Gemini sues DCG in latest effort to recover funds for Earn customers
Gemini sued Digital Currency Group and its chief Barry Silbert Friday, escalating claims of unpaid debts and alleged fraud.
Why it matters: Customers in Gemini's Earn program have been stuck in limbo since November, when the crypto exchange halted withdrawals as a result of its lending partner Genesis, a DCG unit, hitting the skids.
Catch up fast: Cameron Winklevoss, Gemini's co-founder, set an ultimatum days before the suit — extending "best and final" terms for a deal which laid out a plan for DCG to pay back funds owed to Gemini's Earn customers.
State of play: Gemini's lawsuit landed July 7, after the deadline passed without an agreement, seeking to recover losses and damages it says are a result of DCG and Silbert misrepresenting Genesis' financial standing.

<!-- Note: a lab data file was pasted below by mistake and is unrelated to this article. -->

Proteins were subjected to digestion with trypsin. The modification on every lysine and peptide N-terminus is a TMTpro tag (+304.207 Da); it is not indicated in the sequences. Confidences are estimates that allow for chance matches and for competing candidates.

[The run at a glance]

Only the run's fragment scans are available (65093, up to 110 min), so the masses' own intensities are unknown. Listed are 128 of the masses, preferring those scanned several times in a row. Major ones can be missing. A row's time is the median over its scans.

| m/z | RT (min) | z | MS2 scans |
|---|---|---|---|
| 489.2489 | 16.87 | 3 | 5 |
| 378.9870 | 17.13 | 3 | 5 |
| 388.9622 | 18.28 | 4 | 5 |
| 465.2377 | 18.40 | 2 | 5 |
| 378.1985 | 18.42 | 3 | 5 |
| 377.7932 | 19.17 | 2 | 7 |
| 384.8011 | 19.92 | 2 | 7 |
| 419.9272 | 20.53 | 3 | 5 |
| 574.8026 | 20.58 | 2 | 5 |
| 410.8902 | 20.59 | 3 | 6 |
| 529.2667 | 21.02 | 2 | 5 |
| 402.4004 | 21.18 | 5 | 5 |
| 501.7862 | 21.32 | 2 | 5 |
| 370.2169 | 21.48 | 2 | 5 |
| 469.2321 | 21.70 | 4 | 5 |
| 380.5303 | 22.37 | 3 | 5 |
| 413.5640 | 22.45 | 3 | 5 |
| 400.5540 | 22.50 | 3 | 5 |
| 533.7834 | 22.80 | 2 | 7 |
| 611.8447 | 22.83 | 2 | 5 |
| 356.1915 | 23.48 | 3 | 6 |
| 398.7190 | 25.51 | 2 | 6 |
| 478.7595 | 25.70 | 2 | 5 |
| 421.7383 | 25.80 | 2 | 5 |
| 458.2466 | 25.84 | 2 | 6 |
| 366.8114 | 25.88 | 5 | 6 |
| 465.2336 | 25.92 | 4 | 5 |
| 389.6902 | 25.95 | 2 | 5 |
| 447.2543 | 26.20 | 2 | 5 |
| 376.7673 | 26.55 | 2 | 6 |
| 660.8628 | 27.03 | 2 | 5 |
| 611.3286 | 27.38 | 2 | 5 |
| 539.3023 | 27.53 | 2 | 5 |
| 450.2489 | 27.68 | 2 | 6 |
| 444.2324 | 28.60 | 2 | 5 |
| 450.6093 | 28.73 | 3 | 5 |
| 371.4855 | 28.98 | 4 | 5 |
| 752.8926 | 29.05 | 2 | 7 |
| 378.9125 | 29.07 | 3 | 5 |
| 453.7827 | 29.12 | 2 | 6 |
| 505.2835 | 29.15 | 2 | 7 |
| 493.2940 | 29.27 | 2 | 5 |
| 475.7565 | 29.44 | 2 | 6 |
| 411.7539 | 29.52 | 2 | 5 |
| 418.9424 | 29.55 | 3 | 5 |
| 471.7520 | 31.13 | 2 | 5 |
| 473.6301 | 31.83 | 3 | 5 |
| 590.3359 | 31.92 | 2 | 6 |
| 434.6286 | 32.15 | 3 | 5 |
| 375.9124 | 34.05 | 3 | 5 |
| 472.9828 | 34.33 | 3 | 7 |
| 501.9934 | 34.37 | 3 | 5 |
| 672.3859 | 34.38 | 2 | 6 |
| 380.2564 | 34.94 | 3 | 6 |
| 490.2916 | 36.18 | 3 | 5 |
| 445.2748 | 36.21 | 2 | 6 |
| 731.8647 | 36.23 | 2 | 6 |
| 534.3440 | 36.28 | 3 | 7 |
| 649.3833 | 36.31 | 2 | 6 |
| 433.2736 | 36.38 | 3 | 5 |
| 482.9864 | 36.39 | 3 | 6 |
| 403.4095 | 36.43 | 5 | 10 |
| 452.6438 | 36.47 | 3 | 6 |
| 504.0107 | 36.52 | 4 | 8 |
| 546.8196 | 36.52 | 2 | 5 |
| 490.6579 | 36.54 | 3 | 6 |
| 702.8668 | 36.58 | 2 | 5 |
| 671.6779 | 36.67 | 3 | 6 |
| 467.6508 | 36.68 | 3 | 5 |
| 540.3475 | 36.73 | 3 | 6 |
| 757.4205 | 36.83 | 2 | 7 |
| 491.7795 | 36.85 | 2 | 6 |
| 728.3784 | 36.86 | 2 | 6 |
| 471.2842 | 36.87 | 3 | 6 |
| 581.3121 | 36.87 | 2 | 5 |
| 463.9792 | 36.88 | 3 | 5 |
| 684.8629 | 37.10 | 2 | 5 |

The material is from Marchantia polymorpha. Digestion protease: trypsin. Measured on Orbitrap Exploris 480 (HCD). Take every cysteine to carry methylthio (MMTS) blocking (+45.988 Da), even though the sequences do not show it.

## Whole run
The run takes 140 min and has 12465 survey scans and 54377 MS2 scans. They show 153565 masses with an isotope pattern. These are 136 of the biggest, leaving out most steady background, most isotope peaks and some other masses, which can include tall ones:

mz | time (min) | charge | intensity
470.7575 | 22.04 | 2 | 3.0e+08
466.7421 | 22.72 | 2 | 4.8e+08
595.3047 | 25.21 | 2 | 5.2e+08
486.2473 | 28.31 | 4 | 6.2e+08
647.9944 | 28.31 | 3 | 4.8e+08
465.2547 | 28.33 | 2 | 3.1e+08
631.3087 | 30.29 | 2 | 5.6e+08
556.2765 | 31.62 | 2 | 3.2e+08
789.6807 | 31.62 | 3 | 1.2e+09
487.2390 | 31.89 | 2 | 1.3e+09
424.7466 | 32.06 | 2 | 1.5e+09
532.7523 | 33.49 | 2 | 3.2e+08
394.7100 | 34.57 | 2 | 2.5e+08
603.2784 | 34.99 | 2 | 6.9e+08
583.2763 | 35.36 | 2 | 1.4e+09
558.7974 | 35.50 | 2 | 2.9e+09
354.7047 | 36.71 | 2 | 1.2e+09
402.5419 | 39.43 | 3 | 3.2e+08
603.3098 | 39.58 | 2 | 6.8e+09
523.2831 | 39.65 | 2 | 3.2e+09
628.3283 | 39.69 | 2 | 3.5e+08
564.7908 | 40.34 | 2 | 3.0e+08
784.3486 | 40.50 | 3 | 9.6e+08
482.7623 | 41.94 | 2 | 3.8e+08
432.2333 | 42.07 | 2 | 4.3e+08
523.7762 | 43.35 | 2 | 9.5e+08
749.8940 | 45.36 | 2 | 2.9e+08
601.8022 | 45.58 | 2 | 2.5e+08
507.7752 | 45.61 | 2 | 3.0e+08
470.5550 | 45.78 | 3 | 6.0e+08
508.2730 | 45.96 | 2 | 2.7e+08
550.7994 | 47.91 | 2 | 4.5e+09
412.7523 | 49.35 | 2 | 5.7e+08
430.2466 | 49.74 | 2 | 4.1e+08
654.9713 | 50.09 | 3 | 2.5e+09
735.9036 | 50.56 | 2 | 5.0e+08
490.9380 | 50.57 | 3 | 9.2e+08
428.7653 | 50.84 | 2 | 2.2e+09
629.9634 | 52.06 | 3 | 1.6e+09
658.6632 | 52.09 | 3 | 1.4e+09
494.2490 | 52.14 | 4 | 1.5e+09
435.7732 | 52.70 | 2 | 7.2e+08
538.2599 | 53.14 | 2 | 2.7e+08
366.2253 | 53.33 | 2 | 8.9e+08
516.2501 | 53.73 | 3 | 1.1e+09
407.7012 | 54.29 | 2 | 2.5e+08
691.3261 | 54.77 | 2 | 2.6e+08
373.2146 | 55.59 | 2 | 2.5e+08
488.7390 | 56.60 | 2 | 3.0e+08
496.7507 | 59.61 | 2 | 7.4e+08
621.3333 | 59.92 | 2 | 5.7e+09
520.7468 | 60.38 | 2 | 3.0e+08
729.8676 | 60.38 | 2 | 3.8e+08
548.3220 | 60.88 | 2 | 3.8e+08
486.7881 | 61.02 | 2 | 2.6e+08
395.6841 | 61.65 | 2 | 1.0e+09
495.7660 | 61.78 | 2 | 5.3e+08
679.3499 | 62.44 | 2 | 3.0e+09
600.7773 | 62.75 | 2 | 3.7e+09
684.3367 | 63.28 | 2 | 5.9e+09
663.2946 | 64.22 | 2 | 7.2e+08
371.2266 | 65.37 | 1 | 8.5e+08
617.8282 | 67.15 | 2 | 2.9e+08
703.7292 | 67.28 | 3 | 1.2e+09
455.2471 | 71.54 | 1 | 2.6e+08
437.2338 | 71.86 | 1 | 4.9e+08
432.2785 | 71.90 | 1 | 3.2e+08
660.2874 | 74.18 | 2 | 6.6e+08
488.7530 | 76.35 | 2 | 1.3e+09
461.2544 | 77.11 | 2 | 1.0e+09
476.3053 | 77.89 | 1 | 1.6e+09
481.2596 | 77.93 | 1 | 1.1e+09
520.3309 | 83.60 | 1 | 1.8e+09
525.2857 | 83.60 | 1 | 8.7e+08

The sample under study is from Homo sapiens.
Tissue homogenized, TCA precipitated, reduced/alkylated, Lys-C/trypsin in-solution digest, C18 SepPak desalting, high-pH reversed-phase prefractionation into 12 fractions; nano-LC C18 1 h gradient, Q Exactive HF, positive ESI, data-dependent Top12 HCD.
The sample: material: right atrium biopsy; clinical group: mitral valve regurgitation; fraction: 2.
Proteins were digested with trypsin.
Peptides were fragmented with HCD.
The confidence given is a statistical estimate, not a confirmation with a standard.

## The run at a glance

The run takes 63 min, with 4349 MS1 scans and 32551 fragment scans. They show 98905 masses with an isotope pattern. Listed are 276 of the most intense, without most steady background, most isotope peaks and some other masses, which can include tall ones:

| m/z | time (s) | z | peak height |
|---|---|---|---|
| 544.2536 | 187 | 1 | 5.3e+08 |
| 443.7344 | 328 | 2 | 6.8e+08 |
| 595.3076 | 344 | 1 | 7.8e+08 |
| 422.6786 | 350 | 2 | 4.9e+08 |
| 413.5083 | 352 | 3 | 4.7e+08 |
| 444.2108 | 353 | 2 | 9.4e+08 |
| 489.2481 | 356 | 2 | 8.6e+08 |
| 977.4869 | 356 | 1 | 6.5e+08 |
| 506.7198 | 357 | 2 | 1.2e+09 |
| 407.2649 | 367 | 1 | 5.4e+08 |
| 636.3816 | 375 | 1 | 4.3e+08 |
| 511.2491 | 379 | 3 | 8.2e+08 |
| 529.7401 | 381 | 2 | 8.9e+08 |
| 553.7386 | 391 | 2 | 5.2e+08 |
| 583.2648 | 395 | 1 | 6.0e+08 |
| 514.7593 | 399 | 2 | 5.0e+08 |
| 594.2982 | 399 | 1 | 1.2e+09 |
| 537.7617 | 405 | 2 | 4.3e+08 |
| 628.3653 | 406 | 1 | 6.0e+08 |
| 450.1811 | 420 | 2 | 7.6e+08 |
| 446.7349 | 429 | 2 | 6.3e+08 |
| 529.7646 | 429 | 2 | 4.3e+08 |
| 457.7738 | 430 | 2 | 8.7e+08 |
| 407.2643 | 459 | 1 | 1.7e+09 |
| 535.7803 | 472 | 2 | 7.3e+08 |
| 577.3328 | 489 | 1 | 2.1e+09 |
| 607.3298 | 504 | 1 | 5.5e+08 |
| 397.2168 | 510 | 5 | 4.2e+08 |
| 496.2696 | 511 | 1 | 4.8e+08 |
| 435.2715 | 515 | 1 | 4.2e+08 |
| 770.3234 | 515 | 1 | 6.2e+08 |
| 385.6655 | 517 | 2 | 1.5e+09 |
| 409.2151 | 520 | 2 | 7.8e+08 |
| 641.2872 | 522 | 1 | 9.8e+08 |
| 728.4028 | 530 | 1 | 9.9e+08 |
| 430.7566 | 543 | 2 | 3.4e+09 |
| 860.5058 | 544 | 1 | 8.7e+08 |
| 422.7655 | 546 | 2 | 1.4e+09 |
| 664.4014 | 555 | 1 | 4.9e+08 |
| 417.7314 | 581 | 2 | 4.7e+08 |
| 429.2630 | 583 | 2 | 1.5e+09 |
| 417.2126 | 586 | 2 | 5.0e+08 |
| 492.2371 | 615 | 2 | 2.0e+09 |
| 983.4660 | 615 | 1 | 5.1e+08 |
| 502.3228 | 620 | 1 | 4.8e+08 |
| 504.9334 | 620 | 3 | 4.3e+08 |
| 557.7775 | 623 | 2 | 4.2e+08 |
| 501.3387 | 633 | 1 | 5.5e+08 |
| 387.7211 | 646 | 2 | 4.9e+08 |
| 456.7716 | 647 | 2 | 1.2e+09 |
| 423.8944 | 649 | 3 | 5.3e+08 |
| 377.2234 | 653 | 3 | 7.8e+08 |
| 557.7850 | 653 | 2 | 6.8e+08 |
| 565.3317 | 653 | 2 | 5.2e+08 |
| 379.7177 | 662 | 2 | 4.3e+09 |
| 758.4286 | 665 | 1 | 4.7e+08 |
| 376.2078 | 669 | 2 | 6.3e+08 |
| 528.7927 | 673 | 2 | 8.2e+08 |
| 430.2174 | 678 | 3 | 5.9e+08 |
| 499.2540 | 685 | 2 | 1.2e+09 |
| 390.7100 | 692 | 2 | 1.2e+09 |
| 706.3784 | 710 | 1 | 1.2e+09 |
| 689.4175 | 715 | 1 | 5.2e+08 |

- The complaint alleges that DCG and Silbert "engaged in a fraudulent scheme to induce a variety of depositors."
- Between the lines: Winklevoss is claiming that DCG and Silbert obfuscated the financial health of Genesis and accepted depositors' money while insolvent.
The other side: DCG on Friday responded to the lawsuit in a tweeted statement saying it was "defamatory" and "completely false."
Zoom in: Gemini's complaint points to a snapshot of Genesis' balance sheet that treats the infamous $1.1 billion 10-year intercompany promissory note between DCG and Genesis as a "current asset."
- The crypto exchange claims emailed communiques from Genesis show how Gemini was misled.
What others are saying: The allegations in the Winklevoss suit, if proven true, would point to "striking similarities" to Enron, Ram Ahluwalia, CEO and co-founder of Lumida Wealth Management, observed in an 18-part Twitter thread.
- "Enron employed creative accounting to hide its debt and inflate profits, leading to its bankruptcy in 2001," he said.
Yes, but: Even if the allegations in the Winklevoss suit ultimately proved a case of fraud, Gemini would still need to show in discovery that DCG and Silbert directed Genesis, Ahluwalia noted.
Quick take: Genesis' bankruptcy proceeding was supposed to be a quick one, but it looks like it will take much longer than initially quoted.